Many who knew her considered Anna Airy one of the most gifted English women artists. She was a prolific painter and mastered a variety of mediums including oil, watercolor and etching. Her choice of subject matter was as diverse as her mediums, and she was held in high regard for this eclecticism. The Royal Society of British Artists held a ‘jubilee’ exhibition honoring her great talent, entitled Anna Airy: Paintings, Drawings and Prints in 1952. Martin Hardie, the author of the forward, acknowledged the diversity of style and technique she employed:
… an artist of infinite variety in her choice of diverse themes and manifold methods. She has ranged from delicate intricacy of line with etching needle and pen-and-ink to summary breadth of bold impressionism in oil, watercolour and pastel.
Airy was born in Greenwich on June 6, 1882 and was the granddaughter of Sir George Biddle Airy, K.C.B., Astronomer Royal. She began her artistic studies at the Slade School; where she trained from 1899 - 1903. While there she studied with Fred Brown, Wilson Steer, Henry Tonks and Sir W. Russell. Airy not only won the Melville Nettleship Prize in 1900, 1901 and 1902, but also won all the prizes at the Slade School including the Slade School Scholarship in 1902.
In 1905, while living at 7 The Studio, Sherriff Road, West Hampstead, Airy made her debut at the Royal Academy with her painting Michael Lee Esq.: Indian Mutiny and would continue to exhibit there until her death; displaying more than 80 works in all. During this period Anna met and married Geoffrey Buckingham Pocock, a well-known painter and teacher of etchings, and the two of them were sharing a studio at 5 Parkhill Road Studios, Haverstock Hill by 1908.
In 1906 she was elected a member of the pastel Society and her first one-woman exhibition was held at the Carfax Gallery in 1908; the same year she was elected to the Royal Society of Painters and Etchers. In 1909 she became a member of the Royal institute of Oil Painters; in 1918 was elected to the Royal Institute of Painters in Watercolours and in 1945 became President of the Ipswich Art Society.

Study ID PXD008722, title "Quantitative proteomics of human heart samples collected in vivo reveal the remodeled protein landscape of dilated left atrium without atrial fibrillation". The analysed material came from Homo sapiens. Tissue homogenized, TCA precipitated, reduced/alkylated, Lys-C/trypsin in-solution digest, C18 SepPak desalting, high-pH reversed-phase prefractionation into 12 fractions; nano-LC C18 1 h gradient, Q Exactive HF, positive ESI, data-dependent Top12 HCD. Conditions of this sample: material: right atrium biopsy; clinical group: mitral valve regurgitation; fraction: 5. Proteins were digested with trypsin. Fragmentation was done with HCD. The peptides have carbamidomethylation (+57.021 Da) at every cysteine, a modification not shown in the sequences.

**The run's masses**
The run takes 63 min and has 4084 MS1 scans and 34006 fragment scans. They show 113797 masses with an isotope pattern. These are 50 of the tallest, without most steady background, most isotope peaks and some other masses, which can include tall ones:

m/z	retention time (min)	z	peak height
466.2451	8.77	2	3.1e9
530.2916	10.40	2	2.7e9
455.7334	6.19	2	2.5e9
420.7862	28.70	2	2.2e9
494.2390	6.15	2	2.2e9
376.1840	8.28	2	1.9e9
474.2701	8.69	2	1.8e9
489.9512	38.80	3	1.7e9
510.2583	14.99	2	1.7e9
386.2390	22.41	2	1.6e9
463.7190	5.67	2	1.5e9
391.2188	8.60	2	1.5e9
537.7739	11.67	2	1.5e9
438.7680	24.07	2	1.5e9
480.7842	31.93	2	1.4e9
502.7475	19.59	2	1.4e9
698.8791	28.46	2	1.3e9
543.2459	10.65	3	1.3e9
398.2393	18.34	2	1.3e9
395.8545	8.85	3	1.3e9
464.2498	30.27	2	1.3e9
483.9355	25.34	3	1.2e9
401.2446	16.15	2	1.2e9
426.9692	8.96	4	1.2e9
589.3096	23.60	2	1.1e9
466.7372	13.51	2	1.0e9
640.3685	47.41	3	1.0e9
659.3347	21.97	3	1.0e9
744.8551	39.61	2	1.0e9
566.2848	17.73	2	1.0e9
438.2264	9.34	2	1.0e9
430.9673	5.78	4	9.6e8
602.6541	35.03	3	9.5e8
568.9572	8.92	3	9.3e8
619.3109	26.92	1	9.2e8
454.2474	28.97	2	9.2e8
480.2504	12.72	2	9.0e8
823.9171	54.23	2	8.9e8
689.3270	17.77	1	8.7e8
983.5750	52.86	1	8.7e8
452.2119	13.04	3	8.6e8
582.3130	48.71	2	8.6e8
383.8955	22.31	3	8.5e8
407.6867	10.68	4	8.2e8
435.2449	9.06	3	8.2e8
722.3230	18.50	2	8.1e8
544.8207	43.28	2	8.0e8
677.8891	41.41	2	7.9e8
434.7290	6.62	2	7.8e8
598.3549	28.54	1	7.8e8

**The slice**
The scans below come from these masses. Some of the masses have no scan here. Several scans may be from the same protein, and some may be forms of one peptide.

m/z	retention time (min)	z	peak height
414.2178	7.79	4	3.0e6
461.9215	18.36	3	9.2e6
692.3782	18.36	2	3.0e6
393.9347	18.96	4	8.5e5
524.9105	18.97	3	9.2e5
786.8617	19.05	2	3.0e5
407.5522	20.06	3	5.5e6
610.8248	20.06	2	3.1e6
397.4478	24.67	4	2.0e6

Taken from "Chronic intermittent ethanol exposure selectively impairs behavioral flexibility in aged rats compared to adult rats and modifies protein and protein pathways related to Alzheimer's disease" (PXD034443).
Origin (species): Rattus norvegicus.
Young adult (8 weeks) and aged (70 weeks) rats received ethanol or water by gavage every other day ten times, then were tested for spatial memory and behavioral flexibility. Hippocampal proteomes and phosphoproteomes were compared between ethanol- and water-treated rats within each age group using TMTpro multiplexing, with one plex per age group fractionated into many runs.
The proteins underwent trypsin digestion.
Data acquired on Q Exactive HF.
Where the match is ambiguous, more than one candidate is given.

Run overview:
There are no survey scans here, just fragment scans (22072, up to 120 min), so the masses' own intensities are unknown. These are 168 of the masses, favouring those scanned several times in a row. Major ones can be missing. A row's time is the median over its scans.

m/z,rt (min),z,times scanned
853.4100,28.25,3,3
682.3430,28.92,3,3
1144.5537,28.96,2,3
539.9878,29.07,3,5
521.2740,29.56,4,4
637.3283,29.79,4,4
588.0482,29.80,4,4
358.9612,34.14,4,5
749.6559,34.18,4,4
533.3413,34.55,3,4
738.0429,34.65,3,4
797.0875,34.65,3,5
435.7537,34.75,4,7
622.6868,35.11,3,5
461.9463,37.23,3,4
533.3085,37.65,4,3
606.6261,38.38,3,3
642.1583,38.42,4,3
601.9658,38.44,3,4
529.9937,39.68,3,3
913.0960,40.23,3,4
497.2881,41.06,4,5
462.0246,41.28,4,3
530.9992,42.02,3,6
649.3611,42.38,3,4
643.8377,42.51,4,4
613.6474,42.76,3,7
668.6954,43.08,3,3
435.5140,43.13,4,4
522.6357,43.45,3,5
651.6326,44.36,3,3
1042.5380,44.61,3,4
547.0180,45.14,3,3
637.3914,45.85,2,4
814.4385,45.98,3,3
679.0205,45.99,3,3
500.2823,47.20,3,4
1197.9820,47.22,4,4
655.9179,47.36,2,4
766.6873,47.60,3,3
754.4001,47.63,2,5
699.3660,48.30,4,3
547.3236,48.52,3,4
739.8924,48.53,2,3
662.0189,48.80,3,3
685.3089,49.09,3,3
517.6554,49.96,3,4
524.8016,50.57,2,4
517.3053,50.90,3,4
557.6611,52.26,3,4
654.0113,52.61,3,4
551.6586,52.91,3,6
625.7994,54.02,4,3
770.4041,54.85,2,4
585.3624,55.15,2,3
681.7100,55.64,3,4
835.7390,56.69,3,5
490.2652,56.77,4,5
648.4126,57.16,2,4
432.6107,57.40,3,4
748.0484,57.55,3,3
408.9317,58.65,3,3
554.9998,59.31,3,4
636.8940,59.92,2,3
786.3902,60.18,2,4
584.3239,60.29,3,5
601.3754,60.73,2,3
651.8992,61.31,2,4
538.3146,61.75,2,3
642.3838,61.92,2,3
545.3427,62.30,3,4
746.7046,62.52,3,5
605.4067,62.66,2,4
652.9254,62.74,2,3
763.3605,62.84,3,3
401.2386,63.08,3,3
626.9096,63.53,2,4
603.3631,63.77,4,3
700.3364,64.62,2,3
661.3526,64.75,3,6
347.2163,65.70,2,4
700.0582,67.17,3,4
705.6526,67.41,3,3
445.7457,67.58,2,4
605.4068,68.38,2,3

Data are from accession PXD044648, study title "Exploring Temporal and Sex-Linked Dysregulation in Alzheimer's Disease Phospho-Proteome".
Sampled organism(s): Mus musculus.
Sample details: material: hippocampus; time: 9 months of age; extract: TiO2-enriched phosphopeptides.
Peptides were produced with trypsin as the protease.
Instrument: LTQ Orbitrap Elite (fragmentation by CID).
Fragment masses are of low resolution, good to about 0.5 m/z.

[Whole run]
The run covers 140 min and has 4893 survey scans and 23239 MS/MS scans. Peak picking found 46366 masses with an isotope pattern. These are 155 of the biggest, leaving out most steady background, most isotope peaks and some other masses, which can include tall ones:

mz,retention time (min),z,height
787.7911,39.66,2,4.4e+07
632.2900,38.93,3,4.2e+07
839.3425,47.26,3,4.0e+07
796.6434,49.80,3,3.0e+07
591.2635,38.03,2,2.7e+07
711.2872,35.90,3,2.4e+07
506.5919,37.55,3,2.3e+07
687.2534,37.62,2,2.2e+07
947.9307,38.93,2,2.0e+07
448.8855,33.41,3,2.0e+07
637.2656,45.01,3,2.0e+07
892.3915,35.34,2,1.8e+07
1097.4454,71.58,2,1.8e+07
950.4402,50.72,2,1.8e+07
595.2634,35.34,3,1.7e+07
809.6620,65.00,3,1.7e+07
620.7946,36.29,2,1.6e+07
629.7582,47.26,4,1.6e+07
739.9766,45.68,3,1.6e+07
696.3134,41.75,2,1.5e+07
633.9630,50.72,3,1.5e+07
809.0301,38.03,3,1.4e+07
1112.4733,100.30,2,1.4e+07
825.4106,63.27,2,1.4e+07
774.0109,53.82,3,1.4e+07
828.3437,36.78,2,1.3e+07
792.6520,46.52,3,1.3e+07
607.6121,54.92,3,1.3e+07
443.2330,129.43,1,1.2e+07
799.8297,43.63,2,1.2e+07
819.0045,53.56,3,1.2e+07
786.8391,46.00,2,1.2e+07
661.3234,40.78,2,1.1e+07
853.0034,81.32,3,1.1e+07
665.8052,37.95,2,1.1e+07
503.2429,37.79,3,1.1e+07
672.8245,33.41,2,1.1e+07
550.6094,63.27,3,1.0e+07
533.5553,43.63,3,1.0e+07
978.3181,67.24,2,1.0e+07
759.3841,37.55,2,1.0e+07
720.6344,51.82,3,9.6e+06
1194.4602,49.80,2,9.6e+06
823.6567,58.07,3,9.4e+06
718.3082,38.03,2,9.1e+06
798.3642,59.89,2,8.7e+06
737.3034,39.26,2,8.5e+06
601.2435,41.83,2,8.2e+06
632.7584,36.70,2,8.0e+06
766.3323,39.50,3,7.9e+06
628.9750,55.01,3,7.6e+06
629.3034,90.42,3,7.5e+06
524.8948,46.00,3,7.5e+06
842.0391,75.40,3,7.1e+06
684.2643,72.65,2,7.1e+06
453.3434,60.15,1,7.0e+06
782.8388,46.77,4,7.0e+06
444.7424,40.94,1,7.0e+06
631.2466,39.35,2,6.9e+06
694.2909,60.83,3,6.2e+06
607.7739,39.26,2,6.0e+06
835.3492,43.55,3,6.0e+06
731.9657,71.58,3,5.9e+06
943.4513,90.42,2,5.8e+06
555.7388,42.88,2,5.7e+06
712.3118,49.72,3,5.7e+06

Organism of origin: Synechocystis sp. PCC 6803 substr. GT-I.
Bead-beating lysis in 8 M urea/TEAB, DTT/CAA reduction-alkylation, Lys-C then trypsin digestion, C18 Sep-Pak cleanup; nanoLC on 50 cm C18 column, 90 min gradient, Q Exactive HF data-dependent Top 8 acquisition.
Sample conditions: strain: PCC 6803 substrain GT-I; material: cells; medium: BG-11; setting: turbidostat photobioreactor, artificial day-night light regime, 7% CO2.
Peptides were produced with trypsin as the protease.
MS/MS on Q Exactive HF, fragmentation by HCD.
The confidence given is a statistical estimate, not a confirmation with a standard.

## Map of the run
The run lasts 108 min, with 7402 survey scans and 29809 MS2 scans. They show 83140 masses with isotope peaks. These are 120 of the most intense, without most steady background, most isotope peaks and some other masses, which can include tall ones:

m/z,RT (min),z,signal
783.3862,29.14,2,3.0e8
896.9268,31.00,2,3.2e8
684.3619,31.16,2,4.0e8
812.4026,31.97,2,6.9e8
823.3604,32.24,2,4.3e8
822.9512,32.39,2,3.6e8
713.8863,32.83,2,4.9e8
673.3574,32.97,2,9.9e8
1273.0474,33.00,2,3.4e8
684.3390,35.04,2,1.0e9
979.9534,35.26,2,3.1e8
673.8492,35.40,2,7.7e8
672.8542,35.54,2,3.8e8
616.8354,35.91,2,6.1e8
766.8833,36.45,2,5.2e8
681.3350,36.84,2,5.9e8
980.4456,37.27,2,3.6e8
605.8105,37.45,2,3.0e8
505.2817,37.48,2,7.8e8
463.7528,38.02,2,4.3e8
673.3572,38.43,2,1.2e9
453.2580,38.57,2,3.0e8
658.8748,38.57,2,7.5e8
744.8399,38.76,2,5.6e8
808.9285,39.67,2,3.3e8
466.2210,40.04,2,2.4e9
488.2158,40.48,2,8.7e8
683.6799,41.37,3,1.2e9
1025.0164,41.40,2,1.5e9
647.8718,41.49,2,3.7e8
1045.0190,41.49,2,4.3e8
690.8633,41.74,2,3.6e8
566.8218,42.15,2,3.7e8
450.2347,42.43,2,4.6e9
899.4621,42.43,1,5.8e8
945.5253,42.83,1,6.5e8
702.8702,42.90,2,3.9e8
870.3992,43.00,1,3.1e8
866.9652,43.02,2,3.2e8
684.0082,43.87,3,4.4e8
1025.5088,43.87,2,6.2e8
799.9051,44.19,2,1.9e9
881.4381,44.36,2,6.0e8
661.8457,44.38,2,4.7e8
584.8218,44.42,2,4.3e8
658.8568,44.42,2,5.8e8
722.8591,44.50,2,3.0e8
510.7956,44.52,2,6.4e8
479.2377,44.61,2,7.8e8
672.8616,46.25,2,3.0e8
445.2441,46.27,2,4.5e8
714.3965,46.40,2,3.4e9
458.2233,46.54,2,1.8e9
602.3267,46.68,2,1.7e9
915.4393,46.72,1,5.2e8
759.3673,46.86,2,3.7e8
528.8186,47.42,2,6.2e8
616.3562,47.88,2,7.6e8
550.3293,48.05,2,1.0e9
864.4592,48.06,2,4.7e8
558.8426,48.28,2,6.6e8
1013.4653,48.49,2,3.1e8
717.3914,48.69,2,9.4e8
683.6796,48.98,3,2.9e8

Through all her successful art endeavors, she remained a purist, allowing the natural line and curves of flowers, ferns and fruits to shape her perspective. In an article, Drawings by Anna Airy, International Studio 55, March – June 1915, p. 189, the writer describes Airy’s motivation for drawing branches exactly as she sees them:
…the upper branches are so varied, inventive, and graceful, that the least alteration of them, even the measure of a hair’s-breadth, spoils them … as the real branches are copied, the hand libels their lovely curvatures even in its best attempt.
Several of her paintings have been reproduced in International Studio, Colour, and a number of newspapers and magazines. She was also the author of two books: The Art of Pastel and Making a Start in Art.
Within the United Kingdom, Anna Airy exhibited at the Baillie Gallery; Carfax and Company Gallery; Fine Art Society; Glasgow Institute; Goupil Gallery; International Society; Walker Art Gallery; London Salon; Manchester City Art Gallery; New English Art Club; Royal Academy; Royal Society of Portrait Painters; Royal institute of Painters in Watercolours; and the Royal Institute of Oil Painters. Internationally she exhibited her works in Canada, France, Italy, New Zealand, Sweden and the United States.
Works by Airy are in the collections of H.M. the Queen; British Museum; Victoria and Albert Museum; Imperial War Museum; National Gallery of New South Wales; Leeds City Art Gallery; Huddersfeild Art Gallery and Doncaster Corp. Art Gallery.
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